The fact that the referendum proposed by the Bill would not be binding on the UK Parliament is not a relevant consideration. Merely seeking to confirm the view of the Scottish voting population is an electoral exercise relating to the Union and it remains a reserved matter.
The effect of a ‘Yes’ vote in such a referendum would have an effect on the constitutional settlement of the United Kingdom, though it is acknowledged that the referendum would not be self-executing. It is also clear that the subject matter of the Bill has a clear connection to a reserved matter. There is no ambiguity, from the perspective of the UK Government, on that point.
The SNP’s Case
As noted above, the SNP has been allowed to lodge written submissions with the Court only. The arguments contained in the SNP’s written case are intended, in their submission, to supplement those of the Lord Advocate. They also submit, as the Lord Advocate does, that the answer to the question in the Reference should be answered in the negative (i.e. to legislate in relation to a second referendum on Scottish independence would not concern a reserved matter).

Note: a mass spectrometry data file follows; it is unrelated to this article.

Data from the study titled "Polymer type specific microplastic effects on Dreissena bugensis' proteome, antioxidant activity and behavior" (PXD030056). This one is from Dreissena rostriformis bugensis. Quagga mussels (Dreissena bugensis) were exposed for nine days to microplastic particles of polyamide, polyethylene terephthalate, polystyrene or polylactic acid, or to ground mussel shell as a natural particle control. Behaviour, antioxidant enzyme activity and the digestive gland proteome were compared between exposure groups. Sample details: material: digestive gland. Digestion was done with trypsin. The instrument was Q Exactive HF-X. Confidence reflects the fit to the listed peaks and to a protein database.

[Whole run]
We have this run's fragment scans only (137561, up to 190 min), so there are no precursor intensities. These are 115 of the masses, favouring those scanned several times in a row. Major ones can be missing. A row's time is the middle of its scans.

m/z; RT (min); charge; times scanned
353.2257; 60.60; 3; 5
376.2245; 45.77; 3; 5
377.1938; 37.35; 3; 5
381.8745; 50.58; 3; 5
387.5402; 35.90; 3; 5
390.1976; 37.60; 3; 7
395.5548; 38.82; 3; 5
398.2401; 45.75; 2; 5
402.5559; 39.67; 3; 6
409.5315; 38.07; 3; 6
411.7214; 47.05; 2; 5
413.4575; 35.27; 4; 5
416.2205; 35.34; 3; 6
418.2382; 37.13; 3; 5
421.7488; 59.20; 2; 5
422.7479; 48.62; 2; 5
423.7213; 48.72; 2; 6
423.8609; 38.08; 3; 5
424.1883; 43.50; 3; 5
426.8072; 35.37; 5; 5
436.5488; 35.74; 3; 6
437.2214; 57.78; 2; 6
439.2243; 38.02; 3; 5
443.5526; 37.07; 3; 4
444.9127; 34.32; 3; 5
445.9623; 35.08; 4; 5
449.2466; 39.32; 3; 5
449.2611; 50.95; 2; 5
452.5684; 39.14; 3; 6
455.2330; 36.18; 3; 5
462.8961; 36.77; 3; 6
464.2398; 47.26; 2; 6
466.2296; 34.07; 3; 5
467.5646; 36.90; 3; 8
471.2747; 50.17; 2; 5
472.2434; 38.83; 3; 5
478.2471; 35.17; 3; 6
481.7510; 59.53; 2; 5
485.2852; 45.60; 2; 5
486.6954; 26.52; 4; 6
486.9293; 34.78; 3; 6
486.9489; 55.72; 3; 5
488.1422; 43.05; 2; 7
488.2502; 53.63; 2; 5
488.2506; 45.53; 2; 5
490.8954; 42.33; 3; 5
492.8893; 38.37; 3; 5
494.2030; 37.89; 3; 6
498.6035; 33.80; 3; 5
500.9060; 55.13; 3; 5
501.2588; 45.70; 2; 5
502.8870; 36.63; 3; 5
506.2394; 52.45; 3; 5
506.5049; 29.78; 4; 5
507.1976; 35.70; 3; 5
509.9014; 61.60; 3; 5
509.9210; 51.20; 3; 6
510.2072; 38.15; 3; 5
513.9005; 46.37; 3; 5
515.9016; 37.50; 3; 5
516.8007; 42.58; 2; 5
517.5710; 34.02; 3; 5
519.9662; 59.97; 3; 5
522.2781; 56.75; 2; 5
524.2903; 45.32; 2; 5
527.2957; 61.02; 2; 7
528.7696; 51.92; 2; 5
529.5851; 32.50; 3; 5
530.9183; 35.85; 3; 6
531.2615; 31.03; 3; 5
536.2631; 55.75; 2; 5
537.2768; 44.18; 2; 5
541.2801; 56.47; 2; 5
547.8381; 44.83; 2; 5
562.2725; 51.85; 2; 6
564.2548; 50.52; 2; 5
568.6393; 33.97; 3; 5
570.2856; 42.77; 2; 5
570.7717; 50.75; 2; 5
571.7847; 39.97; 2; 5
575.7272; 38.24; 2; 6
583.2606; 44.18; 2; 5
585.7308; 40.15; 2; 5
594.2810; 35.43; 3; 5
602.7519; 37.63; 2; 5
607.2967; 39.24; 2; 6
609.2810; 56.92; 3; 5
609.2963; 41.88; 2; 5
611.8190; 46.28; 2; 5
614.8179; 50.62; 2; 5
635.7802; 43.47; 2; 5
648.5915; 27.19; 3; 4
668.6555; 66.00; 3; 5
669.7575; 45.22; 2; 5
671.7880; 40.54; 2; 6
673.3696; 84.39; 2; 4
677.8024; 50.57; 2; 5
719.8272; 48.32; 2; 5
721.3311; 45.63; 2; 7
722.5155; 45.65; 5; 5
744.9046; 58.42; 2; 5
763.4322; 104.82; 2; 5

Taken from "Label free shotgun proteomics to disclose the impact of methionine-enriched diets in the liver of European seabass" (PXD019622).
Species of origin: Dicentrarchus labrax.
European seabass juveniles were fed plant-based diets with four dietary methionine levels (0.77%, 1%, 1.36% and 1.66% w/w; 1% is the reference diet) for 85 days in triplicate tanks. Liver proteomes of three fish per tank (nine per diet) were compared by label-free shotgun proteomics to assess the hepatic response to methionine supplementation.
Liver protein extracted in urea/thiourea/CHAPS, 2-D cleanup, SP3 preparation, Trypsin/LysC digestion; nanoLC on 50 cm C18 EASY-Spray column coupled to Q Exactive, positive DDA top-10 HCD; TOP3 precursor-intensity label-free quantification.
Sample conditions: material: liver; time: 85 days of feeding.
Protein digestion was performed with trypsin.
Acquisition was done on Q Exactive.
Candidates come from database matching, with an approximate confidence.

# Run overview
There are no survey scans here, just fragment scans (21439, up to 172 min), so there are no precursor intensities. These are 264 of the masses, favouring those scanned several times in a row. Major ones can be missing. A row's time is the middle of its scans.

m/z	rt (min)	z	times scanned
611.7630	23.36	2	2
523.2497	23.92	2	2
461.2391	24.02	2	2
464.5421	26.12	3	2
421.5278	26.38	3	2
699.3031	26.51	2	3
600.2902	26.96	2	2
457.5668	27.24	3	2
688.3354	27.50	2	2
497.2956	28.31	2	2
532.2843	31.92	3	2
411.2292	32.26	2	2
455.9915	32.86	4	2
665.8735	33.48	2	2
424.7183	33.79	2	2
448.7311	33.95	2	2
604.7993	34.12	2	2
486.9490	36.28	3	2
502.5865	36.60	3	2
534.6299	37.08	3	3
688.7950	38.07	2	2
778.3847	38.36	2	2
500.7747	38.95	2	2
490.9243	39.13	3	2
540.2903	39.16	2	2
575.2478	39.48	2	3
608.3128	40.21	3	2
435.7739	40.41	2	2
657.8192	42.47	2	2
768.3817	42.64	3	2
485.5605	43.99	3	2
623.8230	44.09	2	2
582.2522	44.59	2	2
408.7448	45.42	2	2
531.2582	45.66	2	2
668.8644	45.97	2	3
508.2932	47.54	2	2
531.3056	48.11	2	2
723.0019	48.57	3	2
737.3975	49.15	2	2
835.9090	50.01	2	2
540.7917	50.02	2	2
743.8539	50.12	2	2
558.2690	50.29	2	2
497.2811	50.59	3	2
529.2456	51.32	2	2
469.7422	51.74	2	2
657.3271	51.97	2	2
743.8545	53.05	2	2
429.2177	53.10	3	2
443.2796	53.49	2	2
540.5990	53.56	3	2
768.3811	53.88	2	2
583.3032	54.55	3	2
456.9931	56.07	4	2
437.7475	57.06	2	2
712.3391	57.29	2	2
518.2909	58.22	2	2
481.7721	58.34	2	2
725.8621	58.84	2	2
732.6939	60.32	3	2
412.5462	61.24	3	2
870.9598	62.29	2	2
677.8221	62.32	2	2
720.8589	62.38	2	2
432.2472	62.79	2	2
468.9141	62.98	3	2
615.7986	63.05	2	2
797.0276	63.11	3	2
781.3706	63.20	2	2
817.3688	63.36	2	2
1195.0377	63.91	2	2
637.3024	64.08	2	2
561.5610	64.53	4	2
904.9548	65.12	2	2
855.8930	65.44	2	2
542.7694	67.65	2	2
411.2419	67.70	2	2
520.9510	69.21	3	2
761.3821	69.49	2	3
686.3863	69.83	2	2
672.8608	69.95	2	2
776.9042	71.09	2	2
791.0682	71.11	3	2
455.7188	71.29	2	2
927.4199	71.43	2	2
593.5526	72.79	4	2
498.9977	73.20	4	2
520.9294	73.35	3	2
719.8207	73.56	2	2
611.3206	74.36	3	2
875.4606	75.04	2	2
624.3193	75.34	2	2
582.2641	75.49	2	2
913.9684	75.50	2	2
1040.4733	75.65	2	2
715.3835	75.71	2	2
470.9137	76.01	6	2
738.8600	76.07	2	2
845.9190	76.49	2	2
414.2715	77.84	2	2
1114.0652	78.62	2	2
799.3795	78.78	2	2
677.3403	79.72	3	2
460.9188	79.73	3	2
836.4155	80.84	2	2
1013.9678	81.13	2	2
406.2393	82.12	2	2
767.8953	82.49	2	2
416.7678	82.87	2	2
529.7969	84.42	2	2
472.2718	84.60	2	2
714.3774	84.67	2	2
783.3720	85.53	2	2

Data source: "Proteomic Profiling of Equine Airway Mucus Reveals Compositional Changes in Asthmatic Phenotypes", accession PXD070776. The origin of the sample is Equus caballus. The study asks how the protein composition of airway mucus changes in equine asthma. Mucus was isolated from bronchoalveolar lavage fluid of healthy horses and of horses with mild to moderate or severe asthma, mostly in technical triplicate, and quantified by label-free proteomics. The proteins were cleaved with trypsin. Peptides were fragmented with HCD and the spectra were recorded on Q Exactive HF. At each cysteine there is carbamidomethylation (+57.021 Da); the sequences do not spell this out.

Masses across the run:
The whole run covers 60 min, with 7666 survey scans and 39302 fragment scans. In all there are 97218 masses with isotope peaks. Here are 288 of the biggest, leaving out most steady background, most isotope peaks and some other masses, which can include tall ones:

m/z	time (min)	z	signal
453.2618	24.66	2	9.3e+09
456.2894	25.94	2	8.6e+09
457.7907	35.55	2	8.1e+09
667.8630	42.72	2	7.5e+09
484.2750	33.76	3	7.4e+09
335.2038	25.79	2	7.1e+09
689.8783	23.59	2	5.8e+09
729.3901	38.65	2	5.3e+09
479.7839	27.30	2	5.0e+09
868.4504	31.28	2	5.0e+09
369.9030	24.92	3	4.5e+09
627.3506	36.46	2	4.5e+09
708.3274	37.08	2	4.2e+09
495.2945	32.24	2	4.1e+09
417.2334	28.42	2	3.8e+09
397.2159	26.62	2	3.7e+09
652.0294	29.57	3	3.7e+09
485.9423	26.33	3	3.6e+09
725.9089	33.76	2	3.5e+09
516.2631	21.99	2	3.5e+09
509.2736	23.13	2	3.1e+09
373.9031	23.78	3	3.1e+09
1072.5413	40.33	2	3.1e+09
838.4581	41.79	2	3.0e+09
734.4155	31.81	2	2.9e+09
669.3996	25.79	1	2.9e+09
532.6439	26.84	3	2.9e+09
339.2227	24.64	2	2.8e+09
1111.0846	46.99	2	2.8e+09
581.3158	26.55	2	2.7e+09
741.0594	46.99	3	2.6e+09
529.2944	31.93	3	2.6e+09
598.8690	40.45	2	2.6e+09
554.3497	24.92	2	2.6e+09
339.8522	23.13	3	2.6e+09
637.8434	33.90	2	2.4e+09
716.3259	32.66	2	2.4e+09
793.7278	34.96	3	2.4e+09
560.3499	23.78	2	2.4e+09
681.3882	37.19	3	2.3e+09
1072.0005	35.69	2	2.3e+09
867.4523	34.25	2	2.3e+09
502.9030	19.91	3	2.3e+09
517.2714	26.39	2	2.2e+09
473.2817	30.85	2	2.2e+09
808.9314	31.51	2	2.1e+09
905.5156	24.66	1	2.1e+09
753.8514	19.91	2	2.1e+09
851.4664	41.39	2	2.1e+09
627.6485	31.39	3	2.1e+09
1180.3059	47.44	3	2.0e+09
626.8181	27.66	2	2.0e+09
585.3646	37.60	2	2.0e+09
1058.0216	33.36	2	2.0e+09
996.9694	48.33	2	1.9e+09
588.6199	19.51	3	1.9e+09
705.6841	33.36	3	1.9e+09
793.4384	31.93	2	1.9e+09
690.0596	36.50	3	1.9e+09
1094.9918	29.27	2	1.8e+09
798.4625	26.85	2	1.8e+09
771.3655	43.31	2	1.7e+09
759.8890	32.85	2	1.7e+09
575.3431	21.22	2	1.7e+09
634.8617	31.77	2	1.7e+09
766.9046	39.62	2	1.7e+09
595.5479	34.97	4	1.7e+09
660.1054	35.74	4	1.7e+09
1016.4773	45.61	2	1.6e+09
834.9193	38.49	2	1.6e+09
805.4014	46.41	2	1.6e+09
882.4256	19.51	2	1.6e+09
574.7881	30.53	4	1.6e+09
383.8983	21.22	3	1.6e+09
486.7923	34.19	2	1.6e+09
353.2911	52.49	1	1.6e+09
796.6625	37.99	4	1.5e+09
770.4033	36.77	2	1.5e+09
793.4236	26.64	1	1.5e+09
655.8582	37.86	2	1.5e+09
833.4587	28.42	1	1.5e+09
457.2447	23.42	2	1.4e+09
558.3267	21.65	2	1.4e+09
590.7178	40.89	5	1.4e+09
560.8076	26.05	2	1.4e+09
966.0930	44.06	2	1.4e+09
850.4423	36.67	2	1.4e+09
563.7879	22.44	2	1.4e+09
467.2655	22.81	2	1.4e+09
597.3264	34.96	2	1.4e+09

The main focus of the SNP’s submissions is on “the requirement to construe the [SA] in accordance with – rather than contrary to – the right of all peoples to self-determination.”
Consideration is given to the operation of the right to self-determination under international law and the recognition of this right by the UK Government in particular circumstances. The submissions also deal with what constitutes “a people” under international law. It is submitted that the people of Scotland are such a people and are entitled to the inalienable right to self-determination.
The submissions conclude as follows:
“Taking all of the above matters into account, it is the respectful submission of the Intervener that:
1. The people of Scotland are ‘a people’ for the purposes of the right to self-determination;
2. The Scottish people are therefore entitled as a matter of law to protection of their right to determine ‘their political status and freely pursue their economic, social and cultural development’;
3. That right is inalienable and cannot be taken away from the Scottish people; and